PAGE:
The Kid Should See This

Monarch Butterflies Get Tiny Radio Trackers

How might we better understand the epic multi-generational migration of the monarch butterfly? National Geographic Emerging Explorer Martin Wikelski and monarch butterfly expert Chip Taylor are hoping to learn more about the monarchs’ roundtrip journey — from Mexico in the winter up to Canada and the northeastern United States and back — by gently attaching .007 ounce electronic tags onto their tiny, delicate bodies.

“Butterflies are endangered. The problem is that they have only few habitat places. If those areas are destroyed, then there are no monarch butterflies anymore. They move all year and we see them at some point, but then they’re gone and we don’t know where they go.” By having a better grasp on where the monarchs travel, Wikelski and conservationists can advocate to protect the butterflies’ habitats and hopefully help the species bounce back.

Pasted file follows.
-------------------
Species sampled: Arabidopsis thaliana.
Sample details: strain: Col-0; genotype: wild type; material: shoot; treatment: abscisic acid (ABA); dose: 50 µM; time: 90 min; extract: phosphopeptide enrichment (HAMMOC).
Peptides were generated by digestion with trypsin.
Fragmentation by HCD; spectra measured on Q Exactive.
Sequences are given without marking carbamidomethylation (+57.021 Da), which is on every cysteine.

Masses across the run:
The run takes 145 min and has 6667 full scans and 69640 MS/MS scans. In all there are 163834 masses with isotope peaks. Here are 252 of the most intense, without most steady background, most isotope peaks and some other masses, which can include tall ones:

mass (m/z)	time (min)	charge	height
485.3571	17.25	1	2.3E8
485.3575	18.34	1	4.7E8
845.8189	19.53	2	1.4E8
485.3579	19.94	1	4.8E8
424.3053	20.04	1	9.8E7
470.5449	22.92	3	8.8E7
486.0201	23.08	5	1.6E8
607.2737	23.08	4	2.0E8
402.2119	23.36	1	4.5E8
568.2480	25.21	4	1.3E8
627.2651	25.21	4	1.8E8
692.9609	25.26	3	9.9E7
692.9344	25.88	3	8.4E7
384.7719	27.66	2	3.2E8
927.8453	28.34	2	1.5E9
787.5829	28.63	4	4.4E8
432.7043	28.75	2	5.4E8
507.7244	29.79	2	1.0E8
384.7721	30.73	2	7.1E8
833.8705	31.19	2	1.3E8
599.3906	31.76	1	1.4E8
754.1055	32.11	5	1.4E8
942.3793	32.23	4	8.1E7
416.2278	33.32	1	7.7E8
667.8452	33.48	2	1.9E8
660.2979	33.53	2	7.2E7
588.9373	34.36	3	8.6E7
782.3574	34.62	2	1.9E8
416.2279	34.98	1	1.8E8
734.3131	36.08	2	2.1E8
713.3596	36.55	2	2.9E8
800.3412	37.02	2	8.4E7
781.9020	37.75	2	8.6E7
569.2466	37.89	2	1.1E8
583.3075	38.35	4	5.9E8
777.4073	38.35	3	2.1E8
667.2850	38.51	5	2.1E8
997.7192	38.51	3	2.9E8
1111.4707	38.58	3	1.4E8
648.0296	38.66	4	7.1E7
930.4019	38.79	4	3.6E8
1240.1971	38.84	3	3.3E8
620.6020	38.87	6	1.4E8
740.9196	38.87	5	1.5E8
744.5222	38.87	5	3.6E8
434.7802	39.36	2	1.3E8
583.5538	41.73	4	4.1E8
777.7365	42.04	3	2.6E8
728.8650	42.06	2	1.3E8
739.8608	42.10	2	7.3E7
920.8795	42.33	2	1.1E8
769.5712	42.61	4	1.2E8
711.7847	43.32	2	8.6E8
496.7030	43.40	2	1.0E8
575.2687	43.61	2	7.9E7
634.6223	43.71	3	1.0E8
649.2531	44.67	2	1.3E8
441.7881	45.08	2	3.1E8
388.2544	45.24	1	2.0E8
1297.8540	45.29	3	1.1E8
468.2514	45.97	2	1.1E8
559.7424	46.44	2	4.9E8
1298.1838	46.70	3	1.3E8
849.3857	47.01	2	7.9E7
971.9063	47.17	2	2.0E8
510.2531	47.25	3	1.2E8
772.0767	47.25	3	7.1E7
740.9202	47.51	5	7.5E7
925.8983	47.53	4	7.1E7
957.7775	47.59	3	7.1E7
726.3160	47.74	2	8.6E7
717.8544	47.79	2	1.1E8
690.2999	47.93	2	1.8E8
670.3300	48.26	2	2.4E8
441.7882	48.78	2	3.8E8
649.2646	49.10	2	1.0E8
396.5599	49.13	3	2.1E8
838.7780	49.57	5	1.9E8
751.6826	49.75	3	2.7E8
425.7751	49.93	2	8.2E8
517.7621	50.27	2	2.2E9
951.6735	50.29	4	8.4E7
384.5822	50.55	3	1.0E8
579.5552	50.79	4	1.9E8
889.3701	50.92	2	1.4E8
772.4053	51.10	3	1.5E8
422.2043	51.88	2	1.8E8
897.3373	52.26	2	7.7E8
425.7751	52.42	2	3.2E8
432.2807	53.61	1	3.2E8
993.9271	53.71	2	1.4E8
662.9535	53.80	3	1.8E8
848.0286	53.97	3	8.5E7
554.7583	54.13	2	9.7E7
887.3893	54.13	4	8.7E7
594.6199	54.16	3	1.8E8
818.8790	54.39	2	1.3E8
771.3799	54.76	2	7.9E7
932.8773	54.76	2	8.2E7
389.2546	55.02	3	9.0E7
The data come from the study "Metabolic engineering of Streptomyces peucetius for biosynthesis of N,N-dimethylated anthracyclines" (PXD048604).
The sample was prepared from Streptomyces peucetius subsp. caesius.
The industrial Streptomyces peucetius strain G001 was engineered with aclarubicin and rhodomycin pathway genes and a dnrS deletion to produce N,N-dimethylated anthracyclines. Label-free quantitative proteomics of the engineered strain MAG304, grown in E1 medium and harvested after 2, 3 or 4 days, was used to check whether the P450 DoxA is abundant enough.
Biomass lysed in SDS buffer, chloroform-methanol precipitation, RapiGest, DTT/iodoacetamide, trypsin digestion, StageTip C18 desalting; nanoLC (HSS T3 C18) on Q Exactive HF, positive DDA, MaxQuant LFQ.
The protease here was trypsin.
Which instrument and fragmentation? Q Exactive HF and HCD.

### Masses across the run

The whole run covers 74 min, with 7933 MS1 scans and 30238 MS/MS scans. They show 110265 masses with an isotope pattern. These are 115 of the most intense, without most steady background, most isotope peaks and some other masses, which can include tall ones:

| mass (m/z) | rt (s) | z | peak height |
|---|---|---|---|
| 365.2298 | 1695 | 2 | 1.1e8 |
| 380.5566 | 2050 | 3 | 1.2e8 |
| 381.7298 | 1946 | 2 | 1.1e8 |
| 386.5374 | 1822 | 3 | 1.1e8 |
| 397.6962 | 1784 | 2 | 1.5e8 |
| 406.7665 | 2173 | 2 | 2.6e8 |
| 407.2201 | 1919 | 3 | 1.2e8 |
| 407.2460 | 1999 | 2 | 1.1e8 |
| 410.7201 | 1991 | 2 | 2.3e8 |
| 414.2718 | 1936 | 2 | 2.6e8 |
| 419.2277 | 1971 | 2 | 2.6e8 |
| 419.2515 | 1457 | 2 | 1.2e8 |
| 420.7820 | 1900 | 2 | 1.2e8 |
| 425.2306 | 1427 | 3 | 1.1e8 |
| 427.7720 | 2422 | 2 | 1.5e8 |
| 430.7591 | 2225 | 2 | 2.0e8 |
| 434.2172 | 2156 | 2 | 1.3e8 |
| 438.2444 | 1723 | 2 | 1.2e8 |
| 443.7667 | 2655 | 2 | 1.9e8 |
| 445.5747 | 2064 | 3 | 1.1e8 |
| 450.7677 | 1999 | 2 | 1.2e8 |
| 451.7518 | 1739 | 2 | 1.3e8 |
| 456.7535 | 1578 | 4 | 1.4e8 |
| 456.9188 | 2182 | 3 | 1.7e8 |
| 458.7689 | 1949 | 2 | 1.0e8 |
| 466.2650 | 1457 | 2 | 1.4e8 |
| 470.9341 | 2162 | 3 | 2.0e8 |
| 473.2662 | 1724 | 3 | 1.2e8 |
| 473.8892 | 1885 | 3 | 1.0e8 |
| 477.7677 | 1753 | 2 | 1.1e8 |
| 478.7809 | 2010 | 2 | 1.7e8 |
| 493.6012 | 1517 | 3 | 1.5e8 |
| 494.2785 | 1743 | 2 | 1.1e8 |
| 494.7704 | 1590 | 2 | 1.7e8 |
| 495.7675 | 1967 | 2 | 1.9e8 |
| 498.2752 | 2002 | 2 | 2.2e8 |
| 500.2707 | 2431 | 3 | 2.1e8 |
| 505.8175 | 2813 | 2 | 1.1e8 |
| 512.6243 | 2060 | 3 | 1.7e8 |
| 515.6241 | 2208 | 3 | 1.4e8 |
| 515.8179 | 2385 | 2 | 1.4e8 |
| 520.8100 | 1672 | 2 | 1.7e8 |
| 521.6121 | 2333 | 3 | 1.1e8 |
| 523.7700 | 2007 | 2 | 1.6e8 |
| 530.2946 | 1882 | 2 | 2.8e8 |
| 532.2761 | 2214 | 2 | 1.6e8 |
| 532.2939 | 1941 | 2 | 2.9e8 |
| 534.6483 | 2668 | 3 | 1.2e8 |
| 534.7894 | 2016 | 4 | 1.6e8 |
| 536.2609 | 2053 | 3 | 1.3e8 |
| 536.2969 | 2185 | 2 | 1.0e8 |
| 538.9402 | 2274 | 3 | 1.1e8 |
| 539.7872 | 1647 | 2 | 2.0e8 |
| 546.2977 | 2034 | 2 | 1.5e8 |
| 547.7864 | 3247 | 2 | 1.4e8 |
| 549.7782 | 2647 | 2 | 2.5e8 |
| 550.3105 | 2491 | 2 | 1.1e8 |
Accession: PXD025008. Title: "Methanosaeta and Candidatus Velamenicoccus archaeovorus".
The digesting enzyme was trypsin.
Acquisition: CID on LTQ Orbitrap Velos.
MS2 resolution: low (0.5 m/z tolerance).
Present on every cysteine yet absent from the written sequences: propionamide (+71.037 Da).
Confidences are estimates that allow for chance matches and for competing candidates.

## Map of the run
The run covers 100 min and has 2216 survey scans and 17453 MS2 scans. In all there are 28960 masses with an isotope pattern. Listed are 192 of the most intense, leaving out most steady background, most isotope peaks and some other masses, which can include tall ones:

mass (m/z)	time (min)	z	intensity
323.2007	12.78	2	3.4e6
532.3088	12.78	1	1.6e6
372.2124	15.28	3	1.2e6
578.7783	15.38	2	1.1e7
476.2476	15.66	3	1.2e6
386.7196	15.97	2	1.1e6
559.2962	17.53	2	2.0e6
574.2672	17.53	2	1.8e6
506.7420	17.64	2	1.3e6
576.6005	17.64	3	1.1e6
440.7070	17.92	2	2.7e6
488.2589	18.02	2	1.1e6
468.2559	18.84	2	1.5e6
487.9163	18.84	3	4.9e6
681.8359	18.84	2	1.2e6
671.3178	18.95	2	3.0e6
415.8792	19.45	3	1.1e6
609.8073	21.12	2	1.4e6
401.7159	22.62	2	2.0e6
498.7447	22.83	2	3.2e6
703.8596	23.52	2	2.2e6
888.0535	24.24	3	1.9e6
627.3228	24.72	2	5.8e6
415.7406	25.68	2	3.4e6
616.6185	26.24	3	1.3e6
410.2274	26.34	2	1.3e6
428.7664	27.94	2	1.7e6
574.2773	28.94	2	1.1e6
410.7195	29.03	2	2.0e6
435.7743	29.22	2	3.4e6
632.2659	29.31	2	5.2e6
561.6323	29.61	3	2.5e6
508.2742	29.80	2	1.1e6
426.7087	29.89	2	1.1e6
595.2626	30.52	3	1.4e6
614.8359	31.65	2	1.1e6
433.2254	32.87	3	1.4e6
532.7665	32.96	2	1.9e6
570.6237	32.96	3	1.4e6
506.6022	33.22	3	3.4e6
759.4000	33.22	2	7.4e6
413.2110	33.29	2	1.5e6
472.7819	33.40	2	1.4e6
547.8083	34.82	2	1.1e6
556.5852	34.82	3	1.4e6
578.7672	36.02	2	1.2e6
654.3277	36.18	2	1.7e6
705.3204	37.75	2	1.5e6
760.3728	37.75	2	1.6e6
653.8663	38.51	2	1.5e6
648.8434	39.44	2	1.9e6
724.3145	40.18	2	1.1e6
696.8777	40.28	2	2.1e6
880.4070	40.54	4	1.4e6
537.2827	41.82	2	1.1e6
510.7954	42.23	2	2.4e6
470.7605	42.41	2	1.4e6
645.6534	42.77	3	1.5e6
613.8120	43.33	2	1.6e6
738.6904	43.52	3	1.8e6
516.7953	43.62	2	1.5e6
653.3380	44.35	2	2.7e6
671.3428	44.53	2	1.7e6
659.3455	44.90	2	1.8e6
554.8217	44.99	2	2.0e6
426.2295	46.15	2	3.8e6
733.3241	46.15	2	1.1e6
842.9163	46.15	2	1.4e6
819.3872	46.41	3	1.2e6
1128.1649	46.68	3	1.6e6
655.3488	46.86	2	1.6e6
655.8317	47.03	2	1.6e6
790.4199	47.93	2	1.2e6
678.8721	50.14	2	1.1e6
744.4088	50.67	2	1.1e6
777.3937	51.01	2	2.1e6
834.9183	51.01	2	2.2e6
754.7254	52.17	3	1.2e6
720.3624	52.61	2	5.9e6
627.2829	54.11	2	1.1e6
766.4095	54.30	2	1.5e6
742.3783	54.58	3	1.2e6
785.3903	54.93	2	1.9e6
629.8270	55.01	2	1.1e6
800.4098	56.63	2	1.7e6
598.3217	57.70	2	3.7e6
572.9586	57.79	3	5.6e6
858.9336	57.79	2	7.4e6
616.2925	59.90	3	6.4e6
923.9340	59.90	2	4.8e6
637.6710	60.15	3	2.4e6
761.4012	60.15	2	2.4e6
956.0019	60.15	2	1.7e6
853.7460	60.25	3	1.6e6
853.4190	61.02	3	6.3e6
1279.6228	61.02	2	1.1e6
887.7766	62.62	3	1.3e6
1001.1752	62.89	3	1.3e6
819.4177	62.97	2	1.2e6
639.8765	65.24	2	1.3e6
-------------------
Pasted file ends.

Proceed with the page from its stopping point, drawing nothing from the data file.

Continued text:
Saving a species from extinction is more than enough reason to carry out his work, but as Wikelski points out, humans need butterflies too. “Butterflies are part of our pollinators, and most of what we eat depends on pollinators. Pollinators have an ecosystem service value of billions of dollars every year. If we start losing them, then this is really dangerous.”

Be sure to read more about how monarchs migrate here and here, as well as more about Wikelski’s tracking work in the video notes.

Next: See a Monarch Butterfly Metamorphosis in HD, visit a butterfly sanctuary in Mexico, and learn how to create your own monarch butterfly rest stop.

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